One billion. The largest minority group in the world today consists of one billion.
HR champions of diversity and inclusion (D&I) know this segment remains largely absent from mainstream conversations: people with disabilities.
And it’s time the conversation changed, Microsoft’s Ricardo Wagner told HR Tech News.
Wagner spearheads Microsoft Canada’s D&I programs for people with disabilities. His advice to HR and advocates of D&I: prioritize people with disabilities as part of the dialogue.
“If you manage to understand and really create an environment for people with disabilities, you’re not just going to help people with disabilities, but you’re [also] going to create programs and initiatives that resonate with all minorities,” Wagner said.
Often, the struggles of the disabled go unnoticed because, in 70% of cases, their handicap is invisible to the eye. Most people are also cautious about disclosing their handicap.
The challenge for HR is to be mindful of these nuances of a diverse workforce.
For Wagner, the workplace should not only ‘accommodate’ people with disabilities – instead the environment itself should be adapted to the needs of people facing different challenges, with or without a visible handicap.
Accommodation implies taking one group and forcing them into old structures and following old patterns of working and learning without realizing the obstacles that hold them back.
In contrast, adaptation entails redesigning an environment and building tools that are responsive to the way people work.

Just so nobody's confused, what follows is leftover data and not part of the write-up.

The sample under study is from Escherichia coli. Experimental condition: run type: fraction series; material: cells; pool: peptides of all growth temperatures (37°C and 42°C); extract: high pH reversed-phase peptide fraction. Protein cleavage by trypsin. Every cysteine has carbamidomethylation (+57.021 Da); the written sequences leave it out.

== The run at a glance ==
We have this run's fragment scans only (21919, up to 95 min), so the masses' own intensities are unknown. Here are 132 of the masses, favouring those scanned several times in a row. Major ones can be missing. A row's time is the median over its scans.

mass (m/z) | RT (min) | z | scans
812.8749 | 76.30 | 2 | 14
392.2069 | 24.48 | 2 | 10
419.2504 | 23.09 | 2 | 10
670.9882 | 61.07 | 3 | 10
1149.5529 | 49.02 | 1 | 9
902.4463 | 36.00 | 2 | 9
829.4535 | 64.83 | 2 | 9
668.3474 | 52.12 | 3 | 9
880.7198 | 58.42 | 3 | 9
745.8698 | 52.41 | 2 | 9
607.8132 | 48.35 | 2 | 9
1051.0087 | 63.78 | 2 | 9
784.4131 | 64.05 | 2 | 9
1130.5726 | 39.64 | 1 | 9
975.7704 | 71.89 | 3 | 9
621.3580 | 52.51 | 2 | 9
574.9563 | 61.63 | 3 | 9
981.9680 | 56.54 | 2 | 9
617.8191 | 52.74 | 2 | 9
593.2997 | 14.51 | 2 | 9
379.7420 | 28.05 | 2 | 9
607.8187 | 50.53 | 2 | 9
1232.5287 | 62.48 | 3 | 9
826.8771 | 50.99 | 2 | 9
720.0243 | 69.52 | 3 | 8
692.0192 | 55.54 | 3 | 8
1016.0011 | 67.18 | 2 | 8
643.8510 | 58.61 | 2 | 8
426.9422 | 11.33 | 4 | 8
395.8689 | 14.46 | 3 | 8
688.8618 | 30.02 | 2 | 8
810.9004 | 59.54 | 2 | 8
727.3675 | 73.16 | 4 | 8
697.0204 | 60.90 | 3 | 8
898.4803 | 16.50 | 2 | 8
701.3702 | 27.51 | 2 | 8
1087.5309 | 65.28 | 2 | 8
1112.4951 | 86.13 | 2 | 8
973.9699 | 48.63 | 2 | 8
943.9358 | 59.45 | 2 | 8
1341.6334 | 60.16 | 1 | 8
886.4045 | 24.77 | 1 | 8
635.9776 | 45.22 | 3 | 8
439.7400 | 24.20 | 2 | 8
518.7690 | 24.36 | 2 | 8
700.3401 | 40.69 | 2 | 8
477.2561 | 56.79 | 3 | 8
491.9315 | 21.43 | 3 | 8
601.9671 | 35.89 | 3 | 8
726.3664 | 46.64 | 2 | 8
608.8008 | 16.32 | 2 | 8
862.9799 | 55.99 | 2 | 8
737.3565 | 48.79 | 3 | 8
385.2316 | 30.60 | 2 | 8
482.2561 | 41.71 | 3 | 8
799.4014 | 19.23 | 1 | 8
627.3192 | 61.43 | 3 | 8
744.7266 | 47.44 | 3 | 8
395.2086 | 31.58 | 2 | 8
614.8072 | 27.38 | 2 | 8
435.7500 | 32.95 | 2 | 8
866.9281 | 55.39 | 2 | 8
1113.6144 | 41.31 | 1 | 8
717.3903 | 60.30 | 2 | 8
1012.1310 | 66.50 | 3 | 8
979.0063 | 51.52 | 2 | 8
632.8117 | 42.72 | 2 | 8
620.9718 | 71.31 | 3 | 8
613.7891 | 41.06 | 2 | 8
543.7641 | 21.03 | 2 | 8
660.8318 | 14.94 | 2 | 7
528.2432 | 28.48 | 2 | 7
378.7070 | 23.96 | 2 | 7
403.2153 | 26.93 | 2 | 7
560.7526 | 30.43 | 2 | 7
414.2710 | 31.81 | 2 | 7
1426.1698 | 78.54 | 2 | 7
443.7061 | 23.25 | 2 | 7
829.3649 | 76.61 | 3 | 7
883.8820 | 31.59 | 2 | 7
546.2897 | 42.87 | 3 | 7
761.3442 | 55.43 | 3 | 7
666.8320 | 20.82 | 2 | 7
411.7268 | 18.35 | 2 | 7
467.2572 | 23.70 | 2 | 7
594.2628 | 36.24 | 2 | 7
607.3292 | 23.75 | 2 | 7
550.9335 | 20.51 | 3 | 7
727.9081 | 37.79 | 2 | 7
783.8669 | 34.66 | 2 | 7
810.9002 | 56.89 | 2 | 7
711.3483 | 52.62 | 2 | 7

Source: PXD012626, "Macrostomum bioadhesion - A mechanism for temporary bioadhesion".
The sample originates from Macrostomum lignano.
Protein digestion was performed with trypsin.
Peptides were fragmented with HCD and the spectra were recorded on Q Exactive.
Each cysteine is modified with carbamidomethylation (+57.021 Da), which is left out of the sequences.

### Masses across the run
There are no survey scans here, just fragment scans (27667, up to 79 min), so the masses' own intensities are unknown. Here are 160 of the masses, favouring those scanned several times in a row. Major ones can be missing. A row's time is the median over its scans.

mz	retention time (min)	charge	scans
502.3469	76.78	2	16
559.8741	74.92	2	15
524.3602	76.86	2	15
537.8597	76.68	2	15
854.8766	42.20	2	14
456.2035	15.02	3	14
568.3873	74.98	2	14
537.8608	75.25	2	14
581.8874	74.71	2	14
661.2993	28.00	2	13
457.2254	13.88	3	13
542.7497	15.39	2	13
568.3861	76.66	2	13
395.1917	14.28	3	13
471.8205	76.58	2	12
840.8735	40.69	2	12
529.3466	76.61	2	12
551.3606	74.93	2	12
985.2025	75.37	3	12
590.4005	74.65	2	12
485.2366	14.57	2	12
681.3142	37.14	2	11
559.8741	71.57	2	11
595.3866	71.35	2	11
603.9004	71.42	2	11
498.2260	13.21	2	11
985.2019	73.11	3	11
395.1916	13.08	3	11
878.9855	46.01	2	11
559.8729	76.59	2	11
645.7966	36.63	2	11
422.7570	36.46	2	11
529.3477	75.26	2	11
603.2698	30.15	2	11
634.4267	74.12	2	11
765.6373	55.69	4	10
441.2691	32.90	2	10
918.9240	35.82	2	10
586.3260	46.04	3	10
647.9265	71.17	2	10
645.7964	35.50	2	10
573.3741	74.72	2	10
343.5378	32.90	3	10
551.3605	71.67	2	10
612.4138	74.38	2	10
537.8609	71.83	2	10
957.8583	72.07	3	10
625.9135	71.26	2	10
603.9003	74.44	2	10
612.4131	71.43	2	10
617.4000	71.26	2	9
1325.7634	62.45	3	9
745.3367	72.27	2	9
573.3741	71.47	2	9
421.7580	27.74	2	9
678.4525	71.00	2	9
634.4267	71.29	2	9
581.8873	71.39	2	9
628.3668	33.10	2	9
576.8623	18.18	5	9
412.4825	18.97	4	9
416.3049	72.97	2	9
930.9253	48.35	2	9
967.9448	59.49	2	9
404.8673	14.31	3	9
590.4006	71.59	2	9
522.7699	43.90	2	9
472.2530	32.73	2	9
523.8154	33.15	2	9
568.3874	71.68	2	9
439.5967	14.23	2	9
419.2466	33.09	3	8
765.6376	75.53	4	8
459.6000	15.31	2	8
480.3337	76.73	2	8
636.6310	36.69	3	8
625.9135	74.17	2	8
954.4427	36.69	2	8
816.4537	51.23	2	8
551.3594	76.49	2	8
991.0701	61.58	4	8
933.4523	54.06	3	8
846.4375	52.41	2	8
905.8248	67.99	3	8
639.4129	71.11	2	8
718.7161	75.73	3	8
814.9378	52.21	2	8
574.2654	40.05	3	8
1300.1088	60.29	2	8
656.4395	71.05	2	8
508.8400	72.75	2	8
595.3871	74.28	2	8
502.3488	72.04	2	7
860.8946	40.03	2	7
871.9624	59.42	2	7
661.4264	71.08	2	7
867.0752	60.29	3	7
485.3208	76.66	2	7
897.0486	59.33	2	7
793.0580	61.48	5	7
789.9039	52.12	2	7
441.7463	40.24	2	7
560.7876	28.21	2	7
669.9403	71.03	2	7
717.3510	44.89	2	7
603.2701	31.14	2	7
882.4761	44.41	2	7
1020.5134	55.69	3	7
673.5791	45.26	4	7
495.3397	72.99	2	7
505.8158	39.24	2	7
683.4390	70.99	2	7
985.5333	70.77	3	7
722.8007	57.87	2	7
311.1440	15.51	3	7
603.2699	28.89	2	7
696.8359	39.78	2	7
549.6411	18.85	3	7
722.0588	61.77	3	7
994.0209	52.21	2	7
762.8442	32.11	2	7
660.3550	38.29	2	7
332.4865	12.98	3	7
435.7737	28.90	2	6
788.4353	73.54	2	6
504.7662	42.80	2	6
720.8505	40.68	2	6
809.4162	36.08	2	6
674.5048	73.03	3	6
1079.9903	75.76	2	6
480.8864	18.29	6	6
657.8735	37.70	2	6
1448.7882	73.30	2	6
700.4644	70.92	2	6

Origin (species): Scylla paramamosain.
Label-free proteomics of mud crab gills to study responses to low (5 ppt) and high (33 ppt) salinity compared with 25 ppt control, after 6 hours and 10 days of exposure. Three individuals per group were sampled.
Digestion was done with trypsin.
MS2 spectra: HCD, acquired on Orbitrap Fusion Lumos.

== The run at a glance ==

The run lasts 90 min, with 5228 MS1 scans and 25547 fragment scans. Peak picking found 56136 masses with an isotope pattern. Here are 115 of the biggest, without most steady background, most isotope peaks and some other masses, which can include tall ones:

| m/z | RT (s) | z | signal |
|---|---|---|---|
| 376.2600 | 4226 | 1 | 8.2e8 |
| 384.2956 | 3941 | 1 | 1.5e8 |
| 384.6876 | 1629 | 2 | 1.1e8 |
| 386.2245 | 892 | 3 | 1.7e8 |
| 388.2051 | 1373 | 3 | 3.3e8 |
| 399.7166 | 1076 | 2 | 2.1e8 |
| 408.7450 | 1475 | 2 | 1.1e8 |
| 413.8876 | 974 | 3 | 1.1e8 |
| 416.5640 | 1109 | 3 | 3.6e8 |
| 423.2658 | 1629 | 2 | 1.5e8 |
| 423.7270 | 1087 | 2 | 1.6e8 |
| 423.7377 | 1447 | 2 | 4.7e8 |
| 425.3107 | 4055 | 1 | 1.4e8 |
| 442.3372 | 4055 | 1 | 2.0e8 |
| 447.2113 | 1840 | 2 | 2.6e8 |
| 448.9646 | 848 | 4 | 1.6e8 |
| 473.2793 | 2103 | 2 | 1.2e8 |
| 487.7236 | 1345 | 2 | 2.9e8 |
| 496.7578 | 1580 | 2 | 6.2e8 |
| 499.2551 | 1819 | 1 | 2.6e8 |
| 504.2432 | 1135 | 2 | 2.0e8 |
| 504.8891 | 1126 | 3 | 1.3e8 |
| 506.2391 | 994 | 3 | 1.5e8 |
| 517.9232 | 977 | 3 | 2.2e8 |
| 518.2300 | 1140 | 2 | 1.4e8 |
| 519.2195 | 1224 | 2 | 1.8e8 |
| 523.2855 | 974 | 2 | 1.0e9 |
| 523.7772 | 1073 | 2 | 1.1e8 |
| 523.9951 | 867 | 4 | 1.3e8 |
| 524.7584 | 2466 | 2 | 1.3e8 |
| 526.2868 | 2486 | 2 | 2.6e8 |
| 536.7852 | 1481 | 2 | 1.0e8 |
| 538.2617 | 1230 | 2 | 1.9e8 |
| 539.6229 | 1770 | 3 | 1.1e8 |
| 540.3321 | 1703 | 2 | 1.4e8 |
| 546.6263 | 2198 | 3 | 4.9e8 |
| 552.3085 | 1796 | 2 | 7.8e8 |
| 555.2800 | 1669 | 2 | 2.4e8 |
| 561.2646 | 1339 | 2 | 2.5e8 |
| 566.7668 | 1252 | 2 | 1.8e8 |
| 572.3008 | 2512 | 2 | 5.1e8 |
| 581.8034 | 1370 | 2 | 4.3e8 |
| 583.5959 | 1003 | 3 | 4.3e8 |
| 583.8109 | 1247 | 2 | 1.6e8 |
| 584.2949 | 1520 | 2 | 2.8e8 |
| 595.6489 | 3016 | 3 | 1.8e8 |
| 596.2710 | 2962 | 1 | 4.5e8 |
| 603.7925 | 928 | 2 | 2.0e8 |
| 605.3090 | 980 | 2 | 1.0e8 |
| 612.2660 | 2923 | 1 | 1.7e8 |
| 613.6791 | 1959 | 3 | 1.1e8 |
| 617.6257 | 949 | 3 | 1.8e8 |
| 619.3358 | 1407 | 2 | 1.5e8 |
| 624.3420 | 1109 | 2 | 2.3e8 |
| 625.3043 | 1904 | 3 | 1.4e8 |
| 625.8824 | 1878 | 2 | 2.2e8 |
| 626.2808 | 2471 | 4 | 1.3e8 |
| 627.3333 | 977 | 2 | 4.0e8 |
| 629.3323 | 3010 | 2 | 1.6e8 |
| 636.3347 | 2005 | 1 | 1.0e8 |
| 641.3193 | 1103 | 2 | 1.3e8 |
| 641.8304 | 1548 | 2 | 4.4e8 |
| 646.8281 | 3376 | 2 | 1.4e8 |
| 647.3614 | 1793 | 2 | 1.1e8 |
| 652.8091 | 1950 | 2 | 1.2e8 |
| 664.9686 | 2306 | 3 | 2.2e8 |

This is one of the many ways Wagner takes the concept of inclusivity and crystallizes it through concrete examples of ‘inclusive design’. The philosophy resonates both in the workplace culture at Microsoft and in the products the company builds.
“Every time we build a software or product, we make sure that we are not excluding people, and that we are creating products that everyone can consume and experience,” said Wagner.
With inclusive design, developers think about ‘extreme’ situations whose solutions would eventually become useful in many other scenarios.
“If you design a product for someone without an arm, it’s [also] going to work for someone with a broken arm or someone holding a baby,” Wagner said.
Another example is the audiobook, a product initially designed for the blind but is now helpful even to other users who listen to the audio content while walking or driving.
Skype’s own speech-to-text functionality reflects inclusive design.
“We went through a process internally to make sure people hard of hearing or deaf could follow Skype conferences,” Wagner said. “When we created this technology, we quickly learned that we could also apply translation.
The result: Microsoft unlocked language barriers. People who do not speak another language can still communicate through Skype, and their speech would automatically be translated into another language.
AI for Accessibility
Microsoft has been leading the way for people with disability to lead active and enriching lives through the help of assistive technologies.
At the Build conference in May, Microsoft CEO Satya Nadella unveiled the AI for Accessibility initiative, supported by a US$25m investment, to use the company’s cloud, cognitive, and immersive tech to further help people with a handicap.
“Technology can really change the game, helping someone with low vision or blind or someone hard of hearing or deaf, or with cognitive issues, mobility issues,” said Wagner.
“We make sure we create products accessible by design [so that] people with different disabilities can also experience and be part of the workforce by leveraging our technologies,” he said.